• Mirror — Mir ror, n. [OE. mirour, F. miroir, OF. also mireor, fr. (assumed) LL. miratorium, fr. mirare to look at, L. mirari to wonder. See {Marvel}, and cf. {Miracle}, {Mirador}.] [1913 Webster] 1. A looking glass or a speculum; any glass or polished… …   The Collaborative International Dictionary of English

  • Mirror go — is a type of elementary Go opening strategy. It refers to all go openings in which one player plays moves that are diagonally opposite those of this opponent, making positions that have a rotational symmetry through 180° about the central 10 10… …   Wikipedia

  • Mirror — Saltar a navegación, búsqueda Para otros usos de este término, véase Mirrors. Mirror es un término usado en Internet para referirse a un servidor FTP, página WEB o cualquier otro recurso que es espejo de otro, es decir, tiene una copia de la… …   Wikipedia Español

  • Mirror — Mir ror, v. t. [imp. & p. p. {Mirrored}; p. pr. & vb. n. {Mirroring}.] 1. To reflect, as in a mirror. [1913 Webster] 2. To copy or duplicate; to mimic or imitate; as, the files at Project Gutenberg were mirrored on several other ftp sites around… …   The Collaborative International Dictionary of English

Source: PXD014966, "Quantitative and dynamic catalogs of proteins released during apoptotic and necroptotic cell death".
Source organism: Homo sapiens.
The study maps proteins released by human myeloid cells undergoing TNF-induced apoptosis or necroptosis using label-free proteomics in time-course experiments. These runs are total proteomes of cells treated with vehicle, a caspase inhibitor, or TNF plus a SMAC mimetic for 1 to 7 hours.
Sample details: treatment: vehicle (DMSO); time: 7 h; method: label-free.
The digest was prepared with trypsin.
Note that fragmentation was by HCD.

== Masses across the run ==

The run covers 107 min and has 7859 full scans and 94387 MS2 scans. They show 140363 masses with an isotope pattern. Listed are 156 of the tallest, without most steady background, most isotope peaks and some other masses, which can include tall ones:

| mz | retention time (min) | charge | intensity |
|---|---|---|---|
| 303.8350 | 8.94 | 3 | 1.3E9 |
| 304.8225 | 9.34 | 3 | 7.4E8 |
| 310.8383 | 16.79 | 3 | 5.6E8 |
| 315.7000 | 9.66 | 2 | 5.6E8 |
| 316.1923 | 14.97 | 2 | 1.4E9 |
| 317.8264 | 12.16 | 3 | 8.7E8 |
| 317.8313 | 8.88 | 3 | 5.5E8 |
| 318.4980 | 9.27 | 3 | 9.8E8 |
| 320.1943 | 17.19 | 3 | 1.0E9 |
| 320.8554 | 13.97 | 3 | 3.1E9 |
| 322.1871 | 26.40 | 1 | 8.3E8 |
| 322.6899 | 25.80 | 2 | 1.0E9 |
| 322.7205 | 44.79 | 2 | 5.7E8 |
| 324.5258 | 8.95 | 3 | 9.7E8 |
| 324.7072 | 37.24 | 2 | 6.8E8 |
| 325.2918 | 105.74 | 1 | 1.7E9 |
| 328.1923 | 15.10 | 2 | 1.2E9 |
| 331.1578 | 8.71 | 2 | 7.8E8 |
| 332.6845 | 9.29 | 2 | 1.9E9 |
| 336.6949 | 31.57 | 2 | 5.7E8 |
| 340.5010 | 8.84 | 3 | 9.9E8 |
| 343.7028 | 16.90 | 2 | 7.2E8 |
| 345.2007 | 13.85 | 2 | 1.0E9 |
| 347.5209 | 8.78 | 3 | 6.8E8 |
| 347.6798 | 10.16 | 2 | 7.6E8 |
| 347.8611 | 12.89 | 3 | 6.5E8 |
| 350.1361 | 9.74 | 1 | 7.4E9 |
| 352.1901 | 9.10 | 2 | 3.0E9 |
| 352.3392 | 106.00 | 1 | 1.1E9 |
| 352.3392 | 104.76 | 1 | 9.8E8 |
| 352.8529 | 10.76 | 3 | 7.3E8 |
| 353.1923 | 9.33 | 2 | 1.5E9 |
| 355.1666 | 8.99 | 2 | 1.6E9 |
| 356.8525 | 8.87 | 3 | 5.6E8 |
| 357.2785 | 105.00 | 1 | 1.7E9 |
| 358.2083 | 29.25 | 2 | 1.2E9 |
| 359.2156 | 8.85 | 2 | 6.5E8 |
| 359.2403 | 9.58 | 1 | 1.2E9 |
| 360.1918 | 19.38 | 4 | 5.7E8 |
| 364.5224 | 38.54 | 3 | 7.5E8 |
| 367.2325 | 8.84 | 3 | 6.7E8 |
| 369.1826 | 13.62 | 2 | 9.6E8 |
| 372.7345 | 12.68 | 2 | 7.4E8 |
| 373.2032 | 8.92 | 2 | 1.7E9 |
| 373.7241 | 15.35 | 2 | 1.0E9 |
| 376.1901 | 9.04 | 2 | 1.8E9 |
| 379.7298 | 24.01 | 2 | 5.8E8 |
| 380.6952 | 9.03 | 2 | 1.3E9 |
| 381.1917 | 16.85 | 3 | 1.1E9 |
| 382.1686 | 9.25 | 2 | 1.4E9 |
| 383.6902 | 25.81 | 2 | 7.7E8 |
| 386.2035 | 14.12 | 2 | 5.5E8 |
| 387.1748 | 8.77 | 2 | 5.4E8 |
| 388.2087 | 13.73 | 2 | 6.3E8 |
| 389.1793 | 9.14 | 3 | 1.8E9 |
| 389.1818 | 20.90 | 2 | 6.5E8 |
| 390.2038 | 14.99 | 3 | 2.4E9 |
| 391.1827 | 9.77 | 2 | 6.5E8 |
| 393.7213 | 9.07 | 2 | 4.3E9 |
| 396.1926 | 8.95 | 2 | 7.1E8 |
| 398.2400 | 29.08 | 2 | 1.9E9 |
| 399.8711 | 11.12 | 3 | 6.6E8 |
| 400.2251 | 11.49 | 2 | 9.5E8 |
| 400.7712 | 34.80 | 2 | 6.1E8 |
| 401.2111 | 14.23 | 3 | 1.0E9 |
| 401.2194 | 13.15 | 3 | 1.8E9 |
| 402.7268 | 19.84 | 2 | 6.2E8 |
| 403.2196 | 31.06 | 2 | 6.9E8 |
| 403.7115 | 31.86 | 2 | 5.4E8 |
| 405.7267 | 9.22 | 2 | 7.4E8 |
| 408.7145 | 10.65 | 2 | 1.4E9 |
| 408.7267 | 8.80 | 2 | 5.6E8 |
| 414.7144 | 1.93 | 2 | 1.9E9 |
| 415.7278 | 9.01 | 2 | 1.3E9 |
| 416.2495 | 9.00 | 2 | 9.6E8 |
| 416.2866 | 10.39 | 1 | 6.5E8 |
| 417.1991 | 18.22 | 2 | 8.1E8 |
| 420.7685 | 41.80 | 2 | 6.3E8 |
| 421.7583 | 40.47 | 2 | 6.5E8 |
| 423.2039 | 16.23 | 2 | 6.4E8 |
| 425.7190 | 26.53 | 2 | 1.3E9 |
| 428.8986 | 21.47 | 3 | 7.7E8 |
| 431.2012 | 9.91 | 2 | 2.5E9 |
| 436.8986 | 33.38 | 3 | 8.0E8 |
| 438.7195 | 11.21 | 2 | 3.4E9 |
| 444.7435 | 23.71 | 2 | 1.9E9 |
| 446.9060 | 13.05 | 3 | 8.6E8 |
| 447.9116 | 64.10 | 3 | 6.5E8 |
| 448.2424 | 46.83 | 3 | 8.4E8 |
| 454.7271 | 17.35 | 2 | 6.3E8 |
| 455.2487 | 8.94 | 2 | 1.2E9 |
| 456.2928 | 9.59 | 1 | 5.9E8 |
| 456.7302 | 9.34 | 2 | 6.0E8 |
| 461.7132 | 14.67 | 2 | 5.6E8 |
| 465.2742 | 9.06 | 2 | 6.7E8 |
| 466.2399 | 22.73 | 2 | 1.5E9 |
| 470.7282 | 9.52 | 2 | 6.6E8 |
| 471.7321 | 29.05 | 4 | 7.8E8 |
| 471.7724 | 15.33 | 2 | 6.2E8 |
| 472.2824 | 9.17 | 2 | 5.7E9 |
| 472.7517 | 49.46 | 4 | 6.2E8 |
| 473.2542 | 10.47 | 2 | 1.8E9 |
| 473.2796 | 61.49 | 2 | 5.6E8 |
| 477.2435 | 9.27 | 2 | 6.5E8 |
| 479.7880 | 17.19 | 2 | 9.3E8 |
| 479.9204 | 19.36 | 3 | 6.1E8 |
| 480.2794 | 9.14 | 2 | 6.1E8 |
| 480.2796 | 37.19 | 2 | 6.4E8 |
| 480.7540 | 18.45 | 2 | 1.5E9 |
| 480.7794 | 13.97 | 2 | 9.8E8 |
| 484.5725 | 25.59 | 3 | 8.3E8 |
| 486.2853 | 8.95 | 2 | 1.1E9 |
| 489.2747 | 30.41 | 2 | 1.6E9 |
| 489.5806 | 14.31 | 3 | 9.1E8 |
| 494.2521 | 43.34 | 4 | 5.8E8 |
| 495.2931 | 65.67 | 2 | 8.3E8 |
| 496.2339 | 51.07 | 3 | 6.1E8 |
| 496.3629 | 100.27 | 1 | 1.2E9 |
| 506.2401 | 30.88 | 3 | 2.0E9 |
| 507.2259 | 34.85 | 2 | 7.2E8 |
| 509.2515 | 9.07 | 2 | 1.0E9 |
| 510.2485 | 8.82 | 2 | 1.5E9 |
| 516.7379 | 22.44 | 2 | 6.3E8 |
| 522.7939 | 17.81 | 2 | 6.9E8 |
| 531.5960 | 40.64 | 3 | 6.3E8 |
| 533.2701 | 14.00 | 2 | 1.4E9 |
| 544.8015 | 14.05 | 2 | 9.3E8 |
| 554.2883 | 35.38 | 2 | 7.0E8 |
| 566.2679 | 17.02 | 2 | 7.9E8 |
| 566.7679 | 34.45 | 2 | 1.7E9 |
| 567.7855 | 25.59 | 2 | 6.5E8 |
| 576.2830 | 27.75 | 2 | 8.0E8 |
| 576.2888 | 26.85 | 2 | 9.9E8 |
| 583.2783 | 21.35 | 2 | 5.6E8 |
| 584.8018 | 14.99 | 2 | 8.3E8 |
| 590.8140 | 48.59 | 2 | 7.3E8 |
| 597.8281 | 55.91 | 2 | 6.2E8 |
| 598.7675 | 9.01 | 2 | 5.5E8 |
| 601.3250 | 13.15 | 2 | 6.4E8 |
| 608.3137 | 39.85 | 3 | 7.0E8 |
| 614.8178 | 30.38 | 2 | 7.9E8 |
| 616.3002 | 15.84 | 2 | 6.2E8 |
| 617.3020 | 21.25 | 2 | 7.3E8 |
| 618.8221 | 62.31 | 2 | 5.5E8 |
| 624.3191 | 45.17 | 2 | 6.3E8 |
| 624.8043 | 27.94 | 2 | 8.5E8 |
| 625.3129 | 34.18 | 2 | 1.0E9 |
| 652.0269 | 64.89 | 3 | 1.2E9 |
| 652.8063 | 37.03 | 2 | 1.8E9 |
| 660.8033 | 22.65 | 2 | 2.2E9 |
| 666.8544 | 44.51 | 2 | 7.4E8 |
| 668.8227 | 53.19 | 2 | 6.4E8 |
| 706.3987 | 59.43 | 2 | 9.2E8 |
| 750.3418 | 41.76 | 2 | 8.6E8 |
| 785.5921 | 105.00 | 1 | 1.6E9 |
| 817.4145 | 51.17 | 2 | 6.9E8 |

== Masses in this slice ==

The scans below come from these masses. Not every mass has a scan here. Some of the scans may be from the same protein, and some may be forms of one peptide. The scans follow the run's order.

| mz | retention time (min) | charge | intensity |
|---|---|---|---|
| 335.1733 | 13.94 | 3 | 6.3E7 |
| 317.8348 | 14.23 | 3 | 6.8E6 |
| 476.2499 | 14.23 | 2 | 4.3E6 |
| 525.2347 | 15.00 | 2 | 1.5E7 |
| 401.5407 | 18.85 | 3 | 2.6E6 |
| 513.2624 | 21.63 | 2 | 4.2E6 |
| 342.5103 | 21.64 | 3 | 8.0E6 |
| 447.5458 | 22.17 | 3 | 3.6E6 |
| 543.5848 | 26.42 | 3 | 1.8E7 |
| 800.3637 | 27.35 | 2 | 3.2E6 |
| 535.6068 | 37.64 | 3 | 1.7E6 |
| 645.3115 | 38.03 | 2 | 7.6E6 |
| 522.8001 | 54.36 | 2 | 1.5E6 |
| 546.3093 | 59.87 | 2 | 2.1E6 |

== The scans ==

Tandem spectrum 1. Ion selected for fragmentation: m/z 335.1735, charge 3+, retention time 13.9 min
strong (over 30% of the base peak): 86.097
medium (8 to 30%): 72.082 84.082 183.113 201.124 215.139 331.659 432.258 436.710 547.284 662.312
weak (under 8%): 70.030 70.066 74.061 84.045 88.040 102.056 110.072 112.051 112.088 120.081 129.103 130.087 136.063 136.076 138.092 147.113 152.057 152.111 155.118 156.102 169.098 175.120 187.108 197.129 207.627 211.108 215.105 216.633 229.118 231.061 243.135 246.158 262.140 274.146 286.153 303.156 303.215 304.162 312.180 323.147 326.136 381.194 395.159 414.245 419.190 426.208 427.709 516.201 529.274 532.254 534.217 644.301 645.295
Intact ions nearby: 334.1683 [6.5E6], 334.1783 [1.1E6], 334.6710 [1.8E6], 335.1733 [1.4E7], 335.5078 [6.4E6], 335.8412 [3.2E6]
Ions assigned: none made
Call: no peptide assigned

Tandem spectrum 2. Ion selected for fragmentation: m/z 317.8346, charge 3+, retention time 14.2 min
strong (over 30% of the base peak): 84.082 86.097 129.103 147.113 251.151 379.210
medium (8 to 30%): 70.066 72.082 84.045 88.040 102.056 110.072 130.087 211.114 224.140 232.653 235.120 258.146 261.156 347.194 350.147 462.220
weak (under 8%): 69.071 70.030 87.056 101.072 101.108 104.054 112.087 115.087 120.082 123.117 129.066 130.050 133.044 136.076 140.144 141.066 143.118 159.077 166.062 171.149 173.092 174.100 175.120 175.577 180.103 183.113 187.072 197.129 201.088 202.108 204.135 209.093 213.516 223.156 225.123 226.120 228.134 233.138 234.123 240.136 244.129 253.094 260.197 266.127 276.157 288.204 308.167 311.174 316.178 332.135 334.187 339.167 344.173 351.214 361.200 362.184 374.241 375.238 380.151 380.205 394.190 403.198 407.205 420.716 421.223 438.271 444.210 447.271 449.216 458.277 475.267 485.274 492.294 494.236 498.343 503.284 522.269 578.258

• Mirror — Mirror, The a British daily ↑tabloid newspaper owned by Mirror Group Newspapers. It usually supports the Labour Party …   Dictionary of contemporary English

  • mirror — [n] glass that reflects image cheval glass, gaper, hand glass, imager, looking glass, pier glass, polished metal, reflector, seeing glass, speculum; concepts 443,470 mirror [v] copy, reflect act like, depict, double, echo, embody, emulate,… …   New thesaurus

  • mirror — [mir′ər] n. [ME mirour < OFr mireor < VL * miratorium < mirare: see MIRAGE] 1. a smooth surface that reflects the images of objects; esp., a piece of glass coated on the reverse side as with silver or an amalgam 2. anything that gives a… …   English World dictionary

  • mirror — index copy, impersonate, mock (imitate), reproduce Burton s Legal Thesaurus. William C. Burton. 2006 …   Law dictionary

  • mirror — n *model, example, pattern, exemplar, ideal, standard, beau ideal …   New Dictionary of Synonyms

  • mirror — ► NOUN 1) a surface, typically of glass coated with a metal amalgam, which reflects a clear image. 2) something accurately representing something else. ► VERB 1) show a reflection of. 2) correspond to. ORIGIN Old French mirour, from Latin mirare… …   English terms dictionary

  • Mirror — looking glass redirects here. For other uses, see Looking Glass (disambiguation). This article is about wave reflectors (mainly, specular reflection of visible light). For other uses, see Mirror (disambiguation). A mirror, reflecting a vase A… …   Wikipedia


Share the article and excerpts

Direct link
Do a right-click on the link above
and select “Copy Link”

We are using cookies for the best presentation of our site. Continuing to use this site, you agree with this.